Talk:Michael R. Licona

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Many Prominent Historians and Scholars[edit]

The Resurrection of Jesus was praised by not just a few, not some, but many scholars. An example is C. Behan McCullagh, who is perhaps the leading philosopher of history today. Others include James Charlesworth, who is no theological conservative, but is an expert on New Testament history and languages. Gerd Theissen endorsed it, and he wrote his masterpiece on methodology on the Historical Jesus. Craig A. Evans is one of the leading figures in historical Jesus research. Daniel Wallace is one of the leading figures in ancient manuscripts, and also one who endorsed it. These are very prominent scholars at the top of their fields who endorsed this book. --TMD (talk) 02:45, 28 August 2014 (UTC):

It shouldn't say evangelical because there are many non-evangelicals like Charlesworth who endorse the book. It was also praised at the SBL which is not an evangelical group. --ApologiaNick (talk) 15:18, 8 September 2014 (UTC)

Lincona is a historian? Then how can he be an inerrantist?[edit]

What is it that makes Lincona a historian? Does he have a degree in history? Does he have any publications in historical journals?

The reason I ask is that I can only see degrees in Theology and articles in theological journals on his CV (, incl. his Ph.D. in New Testament Studies (see. and Furthermore, being an inerrantist simply goes against the core of what a historical analysis is all about: The recognition that sources always contain bias and that this needs to be included when judging whether or to which extent their depiction of events can be trusted. Another issue, which may simply be due to the current wording is the apparent contradiction between the title of Licona's book (The Resurrection of Jesus: A New Historiographical Approach) and Licona's claim that "almost all scholars writing on the subject of Jesus’s resurrection are biblical scholars and philosophers. And virtually none of them have any training in matters pertaining to the philosophy of history and the historical method of comparing hypotheses." If little historical research has been done on the resurrection of Jesus, how can Licona conduct a historiographical study? Mojowiha (talk) 14:50, 16 November 2014 (UTC)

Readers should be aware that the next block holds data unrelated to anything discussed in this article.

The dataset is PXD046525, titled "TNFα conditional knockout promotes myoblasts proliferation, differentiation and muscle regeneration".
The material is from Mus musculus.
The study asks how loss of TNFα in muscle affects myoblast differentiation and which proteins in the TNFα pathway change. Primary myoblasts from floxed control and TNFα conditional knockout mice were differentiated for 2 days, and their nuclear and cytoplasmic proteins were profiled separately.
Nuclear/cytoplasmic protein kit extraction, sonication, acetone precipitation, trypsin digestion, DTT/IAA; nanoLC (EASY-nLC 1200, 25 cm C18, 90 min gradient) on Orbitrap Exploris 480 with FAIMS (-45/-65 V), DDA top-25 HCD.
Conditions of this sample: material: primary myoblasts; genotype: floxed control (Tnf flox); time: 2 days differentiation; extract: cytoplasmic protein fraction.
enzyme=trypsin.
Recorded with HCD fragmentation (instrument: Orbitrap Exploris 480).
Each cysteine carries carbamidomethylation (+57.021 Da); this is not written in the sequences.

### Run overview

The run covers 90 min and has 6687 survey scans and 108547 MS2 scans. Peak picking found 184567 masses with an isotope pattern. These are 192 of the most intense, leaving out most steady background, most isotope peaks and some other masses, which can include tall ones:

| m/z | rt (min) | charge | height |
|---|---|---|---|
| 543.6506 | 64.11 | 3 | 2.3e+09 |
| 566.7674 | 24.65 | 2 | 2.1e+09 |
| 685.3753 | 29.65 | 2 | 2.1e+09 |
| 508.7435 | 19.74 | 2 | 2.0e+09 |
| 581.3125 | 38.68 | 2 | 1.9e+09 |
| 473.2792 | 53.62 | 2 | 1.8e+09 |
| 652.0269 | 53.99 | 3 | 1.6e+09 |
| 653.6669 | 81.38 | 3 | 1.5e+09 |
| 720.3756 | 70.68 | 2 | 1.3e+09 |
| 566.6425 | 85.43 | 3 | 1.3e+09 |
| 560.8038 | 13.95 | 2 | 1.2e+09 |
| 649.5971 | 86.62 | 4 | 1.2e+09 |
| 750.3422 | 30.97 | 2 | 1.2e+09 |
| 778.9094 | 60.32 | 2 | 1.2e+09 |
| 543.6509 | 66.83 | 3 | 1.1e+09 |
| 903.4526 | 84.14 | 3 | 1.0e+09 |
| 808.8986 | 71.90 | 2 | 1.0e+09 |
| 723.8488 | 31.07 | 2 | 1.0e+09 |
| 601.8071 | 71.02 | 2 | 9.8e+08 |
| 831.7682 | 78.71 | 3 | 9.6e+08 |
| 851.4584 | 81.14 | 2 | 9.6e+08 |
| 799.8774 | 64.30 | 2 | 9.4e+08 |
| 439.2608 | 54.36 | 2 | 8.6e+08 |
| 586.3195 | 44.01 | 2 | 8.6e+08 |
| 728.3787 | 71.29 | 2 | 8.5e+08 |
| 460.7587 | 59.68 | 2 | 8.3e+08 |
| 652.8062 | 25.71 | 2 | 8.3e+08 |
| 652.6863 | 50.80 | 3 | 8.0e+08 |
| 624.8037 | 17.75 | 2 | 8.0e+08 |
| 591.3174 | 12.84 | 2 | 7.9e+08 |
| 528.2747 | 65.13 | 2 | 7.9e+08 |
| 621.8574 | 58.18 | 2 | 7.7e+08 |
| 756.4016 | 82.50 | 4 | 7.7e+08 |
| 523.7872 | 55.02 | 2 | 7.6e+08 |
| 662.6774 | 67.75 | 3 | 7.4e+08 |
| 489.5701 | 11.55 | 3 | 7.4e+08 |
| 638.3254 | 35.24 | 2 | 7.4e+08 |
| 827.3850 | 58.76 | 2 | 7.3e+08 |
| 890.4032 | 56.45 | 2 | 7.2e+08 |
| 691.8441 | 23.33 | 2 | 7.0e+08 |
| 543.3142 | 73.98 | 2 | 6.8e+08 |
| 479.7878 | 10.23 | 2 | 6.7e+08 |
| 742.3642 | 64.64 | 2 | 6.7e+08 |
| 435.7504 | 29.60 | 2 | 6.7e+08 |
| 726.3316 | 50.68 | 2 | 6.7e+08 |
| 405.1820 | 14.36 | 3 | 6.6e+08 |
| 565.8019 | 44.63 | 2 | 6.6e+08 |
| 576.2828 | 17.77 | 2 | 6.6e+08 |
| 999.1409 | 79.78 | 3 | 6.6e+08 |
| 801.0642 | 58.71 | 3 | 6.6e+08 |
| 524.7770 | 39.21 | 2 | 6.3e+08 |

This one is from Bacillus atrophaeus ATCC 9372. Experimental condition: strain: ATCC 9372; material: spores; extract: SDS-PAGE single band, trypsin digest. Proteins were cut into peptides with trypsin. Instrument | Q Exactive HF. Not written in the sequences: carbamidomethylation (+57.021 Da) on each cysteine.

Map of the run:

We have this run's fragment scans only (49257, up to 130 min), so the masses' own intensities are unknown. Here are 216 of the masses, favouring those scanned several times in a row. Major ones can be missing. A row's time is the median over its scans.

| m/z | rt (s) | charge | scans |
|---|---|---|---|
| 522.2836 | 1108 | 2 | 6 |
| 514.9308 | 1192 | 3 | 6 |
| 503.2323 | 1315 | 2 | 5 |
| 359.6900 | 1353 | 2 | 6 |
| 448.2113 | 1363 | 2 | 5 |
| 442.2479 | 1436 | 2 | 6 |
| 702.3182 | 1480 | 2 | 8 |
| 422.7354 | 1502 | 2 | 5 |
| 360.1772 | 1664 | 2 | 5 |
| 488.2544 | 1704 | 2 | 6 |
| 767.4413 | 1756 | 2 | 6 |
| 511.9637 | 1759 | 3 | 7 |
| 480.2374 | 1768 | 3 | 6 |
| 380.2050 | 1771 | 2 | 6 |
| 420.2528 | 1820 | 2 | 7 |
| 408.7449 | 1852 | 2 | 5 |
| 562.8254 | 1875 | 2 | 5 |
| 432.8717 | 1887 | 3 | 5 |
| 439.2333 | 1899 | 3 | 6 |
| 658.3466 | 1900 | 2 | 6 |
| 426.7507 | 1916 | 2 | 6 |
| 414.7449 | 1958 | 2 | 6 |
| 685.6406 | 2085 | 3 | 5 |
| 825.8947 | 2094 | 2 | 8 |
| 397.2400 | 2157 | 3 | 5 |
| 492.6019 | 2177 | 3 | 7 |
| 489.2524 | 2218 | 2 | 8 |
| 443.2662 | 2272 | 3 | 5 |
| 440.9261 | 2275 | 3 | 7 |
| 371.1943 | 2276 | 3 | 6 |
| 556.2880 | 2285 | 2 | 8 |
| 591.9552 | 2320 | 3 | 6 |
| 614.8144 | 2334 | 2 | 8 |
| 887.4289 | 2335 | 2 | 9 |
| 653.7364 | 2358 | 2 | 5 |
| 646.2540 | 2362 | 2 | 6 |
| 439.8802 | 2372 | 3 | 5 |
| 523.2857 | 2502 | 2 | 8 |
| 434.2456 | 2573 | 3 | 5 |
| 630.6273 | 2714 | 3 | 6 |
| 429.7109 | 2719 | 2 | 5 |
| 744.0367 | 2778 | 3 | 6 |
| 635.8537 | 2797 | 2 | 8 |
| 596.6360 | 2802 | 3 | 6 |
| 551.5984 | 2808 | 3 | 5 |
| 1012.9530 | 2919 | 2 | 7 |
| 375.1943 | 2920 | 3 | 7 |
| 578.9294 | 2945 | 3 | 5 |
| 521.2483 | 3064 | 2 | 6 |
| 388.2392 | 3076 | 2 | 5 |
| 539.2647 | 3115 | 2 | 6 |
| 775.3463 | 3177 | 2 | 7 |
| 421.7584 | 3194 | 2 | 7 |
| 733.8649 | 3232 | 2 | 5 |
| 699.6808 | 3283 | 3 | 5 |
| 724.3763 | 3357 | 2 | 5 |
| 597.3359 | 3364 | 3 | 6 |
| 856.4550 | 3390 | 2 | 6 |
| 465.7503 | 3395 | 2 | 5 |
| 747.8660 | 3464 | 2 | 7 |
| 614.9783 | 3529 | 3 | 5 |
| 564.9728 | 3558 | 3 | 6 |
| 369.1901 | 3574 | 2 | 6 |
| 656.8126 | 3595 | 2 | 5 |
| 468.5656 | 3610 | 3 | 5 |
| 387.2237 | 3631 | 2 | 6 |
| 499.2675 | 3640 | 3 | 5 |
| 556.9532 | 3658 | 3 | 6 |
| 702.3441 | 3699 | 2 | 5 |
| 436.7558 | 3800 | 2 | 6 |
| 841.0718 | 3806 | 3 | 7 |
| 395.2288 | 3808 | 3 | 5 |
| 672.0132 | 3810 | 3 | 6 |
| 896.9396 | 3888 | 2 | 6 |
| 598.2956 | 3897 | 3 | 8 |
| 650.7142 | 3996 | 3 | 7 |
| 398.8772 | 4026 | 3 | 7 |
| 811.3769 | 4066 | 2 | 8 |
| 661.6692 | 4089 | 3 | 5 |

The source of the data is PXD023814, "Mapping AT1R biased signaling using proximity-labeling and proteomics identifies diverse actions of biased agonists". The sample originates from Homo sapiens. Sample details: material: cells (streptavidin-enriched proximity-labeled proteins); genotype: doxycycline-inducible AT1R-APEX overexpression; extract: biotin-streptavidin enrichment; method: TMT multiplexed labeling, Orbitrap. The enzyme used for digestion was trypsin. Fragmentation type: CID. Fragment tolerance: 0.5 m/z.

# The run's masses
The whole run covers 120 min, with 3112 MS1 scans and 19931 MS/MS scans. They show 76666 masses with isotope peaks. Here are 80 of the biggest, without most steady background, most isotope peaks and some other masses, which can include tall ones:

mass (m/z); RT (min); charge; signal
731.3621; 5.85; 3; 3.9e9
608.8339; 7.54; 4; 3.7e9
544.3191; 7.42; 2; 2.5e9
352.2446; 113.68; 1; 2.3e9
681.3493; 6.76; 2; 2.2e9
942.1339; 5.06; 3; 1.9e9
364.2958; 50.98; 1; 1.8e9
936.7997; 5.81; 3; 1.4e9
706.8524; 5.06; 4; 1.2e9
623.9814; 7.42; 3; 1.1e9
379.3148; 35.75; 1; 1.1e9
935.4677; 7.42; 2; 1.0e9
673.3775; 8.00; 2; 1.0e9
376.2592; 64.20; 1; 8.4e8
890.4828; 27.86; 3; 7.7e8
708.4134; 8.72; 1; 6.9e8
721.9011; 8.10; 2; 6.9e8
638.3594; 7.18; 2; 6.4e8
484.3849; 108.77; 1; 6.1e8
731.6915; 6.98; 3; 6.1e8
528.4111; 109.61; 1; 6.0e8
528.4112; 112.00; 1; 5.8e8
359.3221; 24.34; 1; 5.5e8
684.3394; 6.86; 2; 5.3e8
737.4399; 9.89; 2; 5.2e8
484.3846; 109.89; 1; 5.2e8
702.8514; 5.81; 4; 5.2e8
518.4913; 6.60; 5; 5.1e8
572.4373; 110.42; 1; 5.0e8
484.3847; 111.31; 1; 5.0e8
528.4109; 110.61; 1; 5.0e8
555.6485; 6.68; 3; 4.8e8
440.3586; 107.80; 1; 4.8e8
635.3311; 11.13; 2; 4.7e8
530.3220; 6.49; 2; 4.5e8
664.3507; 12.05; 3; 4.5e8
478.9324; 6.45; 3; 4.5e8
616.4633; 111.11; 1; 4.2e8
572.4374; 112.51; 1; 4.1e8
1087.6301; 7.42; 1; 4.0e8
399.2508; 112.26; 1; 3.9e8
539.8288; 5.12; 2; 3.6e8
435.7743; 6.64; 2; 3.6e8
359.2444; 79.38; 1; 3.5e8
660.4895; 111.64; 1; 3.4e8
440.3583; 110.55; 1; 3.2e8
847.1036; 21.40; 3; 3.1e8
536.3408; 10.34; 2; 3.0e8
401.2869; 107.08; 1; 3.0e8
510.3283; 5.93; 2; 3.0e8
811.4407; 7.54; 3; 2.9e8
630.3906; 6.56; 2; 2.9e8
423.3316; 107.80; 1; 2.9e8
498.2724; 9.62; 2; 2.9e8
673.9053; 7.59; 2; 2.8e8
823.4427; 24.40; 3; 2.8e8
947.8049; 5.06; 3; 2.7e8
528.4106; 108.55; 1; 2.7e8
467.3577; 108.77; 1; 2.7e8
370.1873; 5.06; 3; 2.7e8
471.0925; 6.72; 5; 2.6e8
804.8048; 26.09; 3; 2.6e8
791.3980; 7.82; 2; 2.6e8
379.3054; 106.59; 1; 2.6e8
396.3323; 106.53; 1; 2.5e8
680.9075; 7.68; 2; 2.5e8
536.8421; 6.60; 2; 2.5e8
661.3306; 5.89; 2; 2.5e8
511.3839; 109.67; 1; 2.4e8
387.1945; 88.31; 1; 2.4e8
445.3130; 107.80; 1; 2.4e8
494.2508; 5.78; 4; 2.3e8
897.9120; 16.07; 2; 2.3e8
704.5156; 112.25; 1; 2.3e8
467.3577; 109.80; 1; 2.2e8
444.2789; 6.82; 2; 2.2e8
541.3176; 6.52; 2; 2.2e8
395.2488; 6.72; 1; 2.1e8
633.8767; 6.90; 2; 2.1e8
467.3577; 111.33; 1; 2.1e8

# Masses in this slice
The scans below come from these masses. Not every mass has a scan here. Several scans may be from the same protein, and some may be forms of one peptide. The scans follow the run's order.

One can be an inerrantist and a historian. There is no Wikipedia policy against this.--TMD Talk Page. 19:06, 16 November 2014 (UTC)
You've still not presented any definition of what makes him a historian. Is it simply because he has worked on "stuff in the past", or does it take an actual education and publications (academic or otherwise) to be labelled a historian? If the former, then it would at least be helpful to textually distinguish between his education and academic publication (in theology) and "stuff he has done" (which may include writing on historical topics). Mojowiha (talk) 07:37, 18 November 2014 (UTC)

Debate with Bart Ehrman, plus Feburary 2016 Licona Intervew[edit]

Licona and Bart Ehrman are debating "The Historical Reliability of the New Testament" at That page also lists a link to a February 2016 interview with Licona, which I believe would benefit the Wikipedia entry. As I have a connection to The Best Schools, I wanted to share it off the main page. If an editor would like to note it, I think it would benefit the Licona entry and the Wikipedia community.

Dedelen (talk) 19:09, 11 March 2016 (UTC)Dan Edelen

Bart Ehrman[edit]

The article currently reads: "In the course of the controversy over the raised saints in the Gospel of Matthew, Evangelicals such as Norman Geisler, Albert Mohler and F. David Farnell have questioned whether Licona is moving away from his evangelical views and is headed in a similar path traveled by the agnostic New Testament scholar Bart Ehrman ." Is it just me or is the mention of Ehrman in this context prejudicial? (I don't have a problem with the other mention of Ehrman later in that same paragraph as the context is justifiable.) Henry Hedgehog (talk) 02:14, 31 March 2017 (UTC)

Views - Page length and footnote count[edit]

Are the length of a book and the number of footnotes relevant in any way? Is it some measure of scholarly worth? Joe Fogey (talk) 12:46, 16 May 2018 (UTC)